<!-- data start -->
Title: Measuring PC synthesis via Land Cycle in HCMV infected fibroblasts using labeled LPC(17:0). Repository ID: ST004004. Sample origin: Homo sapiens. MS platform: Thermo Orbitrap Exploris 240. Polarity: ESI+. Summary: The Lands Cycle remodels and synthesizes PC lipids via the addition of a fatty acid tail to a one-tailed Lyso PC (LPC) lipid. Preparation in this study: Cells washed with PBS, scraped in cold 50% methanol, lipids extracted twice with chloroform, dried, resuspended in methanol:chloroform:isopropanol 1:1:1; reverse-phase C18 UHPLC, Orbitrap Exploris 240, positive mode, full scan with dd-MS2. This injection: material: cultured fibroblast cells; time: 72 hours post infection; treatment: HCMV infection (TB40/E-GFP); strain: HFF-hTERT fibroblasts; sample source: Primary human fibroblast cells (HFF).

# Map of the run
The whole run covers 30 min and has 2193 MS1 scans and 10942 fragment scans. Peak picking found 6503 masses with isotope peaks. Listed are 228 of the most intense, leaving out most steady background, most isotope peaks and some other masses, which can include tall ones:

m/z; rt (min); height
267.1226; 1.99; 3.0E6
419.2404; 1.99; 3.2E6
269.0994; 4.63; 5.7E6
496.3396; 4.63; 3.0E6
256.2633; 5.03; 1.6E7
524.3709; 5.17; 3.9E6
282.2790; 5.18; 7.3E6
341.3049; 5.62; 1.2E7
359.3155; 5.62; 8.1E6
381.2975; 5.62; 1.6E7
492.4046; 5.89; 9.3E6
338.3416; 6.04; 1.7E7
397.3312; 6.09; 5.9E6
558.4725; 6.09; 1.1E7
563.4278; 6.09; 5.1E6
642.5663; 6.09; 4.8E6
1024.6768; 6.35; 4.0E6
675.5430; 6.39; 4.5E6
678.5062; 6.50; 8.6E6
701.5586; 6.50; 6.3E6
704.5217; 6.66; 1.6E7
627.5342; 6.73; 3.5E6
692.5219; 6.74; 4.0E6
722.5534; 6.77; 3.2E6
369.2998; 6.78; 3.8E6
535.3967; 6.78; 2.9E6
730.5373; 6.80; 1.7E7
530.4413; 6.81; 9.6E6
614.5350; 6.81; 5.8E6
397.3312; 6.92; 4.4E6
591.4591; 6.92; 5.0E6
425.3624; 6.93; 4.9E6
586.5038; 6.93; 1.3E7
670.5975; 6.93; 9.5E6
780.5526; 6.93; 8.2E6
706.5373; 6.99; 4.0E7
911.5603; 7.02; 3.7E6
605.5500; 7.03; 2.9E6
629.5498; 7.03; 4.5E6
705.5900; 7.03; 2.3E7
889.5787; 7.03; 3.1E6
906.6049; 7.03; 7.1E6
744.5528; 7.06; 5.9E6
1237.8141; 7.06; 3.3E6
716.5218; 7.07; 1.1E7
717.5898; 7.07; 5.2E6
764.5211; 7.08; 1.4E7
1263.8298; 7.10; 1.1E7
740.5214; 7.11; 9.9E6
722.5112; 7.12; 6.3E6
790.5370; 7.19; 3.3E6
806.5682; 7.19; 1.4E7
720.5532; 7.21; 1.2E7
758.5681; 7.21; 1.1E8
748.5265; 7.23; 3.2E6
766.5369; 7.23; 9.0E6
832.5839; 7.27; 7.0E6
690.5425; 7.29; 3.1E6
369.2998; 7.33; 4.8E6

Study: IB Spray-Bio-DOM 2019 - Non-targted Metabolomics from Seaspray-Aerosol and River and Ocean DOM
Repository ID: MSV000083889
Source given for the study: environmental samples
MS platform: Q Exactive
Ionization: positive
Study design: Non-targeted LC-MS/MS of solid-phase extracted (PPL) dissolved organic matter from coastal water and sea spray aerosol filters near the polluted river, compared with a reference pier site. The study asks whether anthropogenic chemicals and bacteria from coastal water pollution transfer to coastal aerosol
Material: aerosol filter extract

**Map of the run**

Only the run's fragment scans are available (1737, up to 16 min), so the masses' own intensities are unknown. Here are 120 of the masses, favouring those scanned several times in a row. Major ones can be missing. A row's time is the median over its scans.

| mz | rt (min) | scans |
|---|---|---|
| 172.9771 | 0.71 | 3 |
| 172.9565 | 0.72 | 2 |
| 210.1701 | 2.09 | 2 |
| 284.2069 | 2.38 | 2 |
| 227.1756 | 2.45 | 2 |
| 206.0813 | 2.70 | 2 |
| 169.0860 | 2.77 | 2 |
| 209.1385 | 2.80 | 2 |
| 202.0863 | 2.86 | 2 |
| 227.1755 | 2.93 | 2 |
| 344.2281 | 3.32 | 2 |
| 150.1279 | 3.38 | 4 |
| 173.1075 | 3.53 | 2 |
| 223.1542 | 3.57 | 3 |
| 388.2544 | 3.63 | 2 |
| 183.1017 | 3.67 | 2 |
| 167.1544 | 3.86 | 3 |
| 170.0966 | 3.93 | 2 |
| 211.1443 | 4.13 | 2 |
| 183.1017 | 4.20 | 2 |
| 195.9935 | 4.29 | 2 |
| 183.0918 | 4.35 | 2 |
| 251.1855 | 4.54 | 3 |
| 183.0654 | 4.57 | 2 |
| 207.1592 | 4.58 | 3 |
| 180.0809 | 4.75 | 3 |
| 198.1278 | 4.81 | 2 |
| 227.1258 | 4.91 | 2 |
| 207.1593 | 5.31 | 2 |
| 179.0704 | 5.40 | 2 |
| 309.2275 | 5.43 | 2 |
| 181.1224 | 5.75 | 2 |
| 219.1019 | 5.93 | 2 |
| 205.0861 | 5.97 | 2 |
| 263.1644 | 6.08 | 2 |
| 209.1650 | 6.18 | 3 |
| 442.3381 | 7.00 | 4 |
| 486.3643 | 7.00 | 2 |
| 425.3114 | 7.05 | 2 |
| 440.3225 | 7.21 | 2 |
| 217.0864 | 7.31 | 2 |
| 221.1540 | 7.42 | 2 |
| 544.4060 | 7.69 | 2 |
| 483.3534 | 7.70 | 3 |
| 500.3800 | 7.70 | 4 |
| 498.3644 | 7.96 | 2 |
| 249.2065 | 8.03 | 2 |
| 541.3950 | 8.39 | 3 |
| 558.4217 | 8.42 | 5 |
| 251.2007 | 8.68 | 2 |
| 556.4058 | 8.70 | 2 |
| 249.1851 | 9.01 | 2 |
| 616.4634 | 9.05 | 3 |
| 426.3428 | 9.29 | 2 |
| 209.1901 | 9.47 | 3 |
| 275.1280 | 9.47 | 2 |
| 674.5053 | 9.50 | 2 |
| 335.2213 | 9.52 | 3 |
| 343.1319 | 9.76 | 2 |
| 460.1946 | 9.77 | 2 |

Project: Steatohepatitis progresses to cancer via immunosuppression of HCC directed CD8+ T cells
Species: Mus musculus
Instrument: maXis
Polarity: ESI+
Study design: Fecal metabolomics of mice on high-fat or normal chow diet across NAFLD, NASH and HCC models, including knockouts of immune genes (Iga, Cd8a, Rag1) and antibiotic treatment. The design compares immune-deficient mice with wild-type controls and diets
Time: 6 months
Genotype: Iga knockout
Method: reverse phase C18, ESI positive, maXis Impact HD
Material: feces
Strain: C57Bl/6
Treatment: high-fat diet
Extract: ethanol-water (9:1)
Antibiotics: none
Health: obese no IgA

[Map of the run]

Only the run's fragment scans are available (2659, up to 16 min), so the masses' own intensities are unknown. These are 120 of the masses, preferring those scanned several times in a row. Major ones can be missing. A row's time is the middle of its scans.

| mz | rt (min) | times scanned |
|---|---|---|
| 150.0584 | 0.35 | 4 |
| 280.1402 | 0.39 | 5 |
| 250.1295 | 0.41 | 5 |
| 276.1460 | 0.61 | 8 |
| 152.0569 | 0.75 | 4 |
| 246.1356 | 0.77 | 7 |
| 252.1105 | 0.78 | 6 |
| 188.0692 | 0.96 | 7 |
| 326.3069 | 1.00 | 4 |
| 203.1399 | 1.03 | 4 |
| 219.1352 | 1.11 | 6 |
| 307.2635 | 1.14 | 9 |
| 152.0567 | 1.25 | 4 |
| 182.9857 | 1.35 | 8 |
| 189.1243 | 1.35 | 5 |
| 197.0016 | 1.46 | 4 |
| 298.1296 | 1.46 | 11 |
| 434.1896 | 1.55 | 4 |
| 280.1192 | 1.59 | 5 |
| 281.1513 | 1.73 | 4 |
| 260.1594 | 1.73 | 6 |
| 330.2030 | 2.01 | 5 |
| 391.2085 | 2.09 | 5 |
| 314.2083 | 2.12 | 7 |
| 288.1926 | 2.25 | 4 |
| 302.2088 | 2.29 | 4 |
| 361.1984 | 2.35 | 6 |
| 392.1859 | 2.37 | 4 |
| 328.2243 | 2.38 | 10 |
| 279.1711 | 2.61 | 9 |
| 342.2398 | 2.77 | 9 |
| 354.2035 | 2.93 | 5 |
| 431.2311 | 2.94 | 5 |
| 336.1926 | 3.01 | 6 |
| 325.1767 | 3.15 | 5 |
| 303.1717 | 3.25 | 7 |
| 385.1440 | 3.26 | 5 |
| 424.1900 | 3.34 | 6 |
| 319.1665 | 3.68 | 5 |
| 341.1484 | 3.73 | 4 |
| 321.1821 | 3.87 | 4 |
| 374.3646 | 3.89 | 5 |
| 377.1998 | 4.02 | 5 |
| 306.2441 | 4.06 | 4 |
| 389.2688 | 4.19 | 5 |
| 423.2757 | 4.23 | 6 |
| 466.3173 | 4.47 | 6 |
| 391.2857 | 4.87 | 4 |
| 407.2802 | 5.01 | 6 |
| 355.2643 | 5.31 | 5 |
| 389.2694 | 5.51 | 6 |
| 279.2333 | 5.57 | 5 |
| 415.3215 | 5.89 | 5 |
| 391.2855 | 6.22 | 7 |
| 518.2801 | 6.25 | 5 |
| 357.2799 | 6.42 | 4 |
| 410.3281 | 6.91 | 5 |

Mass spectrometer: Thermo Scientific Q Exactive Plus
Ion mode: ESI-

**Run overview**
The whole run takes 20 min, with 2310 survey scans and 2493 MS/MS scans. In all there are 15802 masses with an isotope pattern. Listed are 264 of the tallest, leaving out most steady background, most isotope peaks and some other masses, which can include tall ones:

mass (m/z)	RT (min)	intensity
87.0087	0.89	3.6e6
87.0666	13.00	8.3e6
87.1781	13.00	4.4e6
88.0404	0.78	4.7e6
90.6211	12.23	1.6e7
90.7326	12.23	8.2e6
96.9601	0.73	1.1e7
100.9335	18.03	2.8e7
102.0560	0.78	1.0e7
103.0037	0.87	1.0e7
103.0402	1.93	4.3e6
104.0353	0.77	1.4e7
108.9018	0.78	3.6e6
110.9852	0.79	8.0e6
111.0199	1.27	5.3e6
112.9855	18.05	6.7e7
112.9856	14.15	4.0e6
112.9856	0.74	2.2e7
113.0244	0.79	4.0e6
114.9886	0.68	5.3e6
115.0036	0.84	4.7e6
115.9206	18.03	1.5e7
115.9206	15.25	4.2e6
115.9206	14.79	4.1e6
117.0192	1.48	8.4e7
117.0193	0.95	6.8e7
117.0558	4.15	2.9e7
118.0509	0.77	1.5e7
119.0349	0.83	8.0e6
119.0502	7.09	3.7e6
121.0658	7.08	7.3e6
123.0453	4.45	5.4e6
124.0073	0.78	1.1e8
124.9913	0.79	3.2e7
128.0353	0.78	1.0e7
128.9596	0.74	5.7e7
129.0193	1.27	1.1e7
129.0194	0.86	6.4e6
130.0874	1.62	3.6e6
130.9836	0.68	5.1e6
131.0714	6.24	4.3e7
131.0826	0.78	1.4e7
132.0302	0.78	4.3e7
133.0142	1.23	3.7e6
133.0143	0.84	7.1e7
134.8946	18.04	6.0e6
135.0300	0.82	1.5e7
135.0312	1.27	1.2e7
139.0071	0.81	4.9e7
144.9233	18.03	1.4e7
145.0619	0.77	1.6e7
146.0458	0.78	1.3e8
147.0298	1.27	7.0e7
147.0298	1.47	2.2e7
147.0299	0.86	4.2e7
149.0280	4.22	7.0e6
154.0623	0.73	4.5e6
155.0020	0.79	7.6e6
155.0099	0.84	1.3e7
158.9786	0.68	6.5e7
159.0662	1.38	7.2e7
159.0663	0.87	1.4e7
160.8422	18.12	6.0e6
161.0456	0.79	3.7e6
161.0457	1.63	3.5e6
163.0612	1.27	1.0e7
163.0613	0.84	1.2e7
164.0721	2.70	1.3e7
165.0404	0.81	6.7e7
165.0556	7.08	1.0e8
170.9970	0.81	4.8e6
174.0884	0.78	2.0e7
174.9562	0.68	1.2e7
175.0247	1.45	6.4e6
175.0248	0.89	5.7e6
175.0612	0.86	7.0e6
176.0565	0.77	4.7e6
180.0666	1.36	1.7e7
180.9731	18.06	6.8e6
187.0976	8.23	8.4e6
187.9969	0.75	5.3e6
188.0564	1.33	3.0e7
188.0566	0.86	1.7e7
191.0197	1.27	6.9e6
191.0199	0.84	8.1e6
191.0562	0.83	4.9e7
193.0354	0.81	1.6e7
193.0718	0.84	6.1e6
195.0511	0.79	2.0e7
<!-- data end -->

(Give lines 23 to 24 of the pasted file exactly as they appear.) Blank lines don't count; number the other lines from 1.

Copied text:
678.5062; 6.50; 8.6E6
701.5586; 6.50; 6.3E6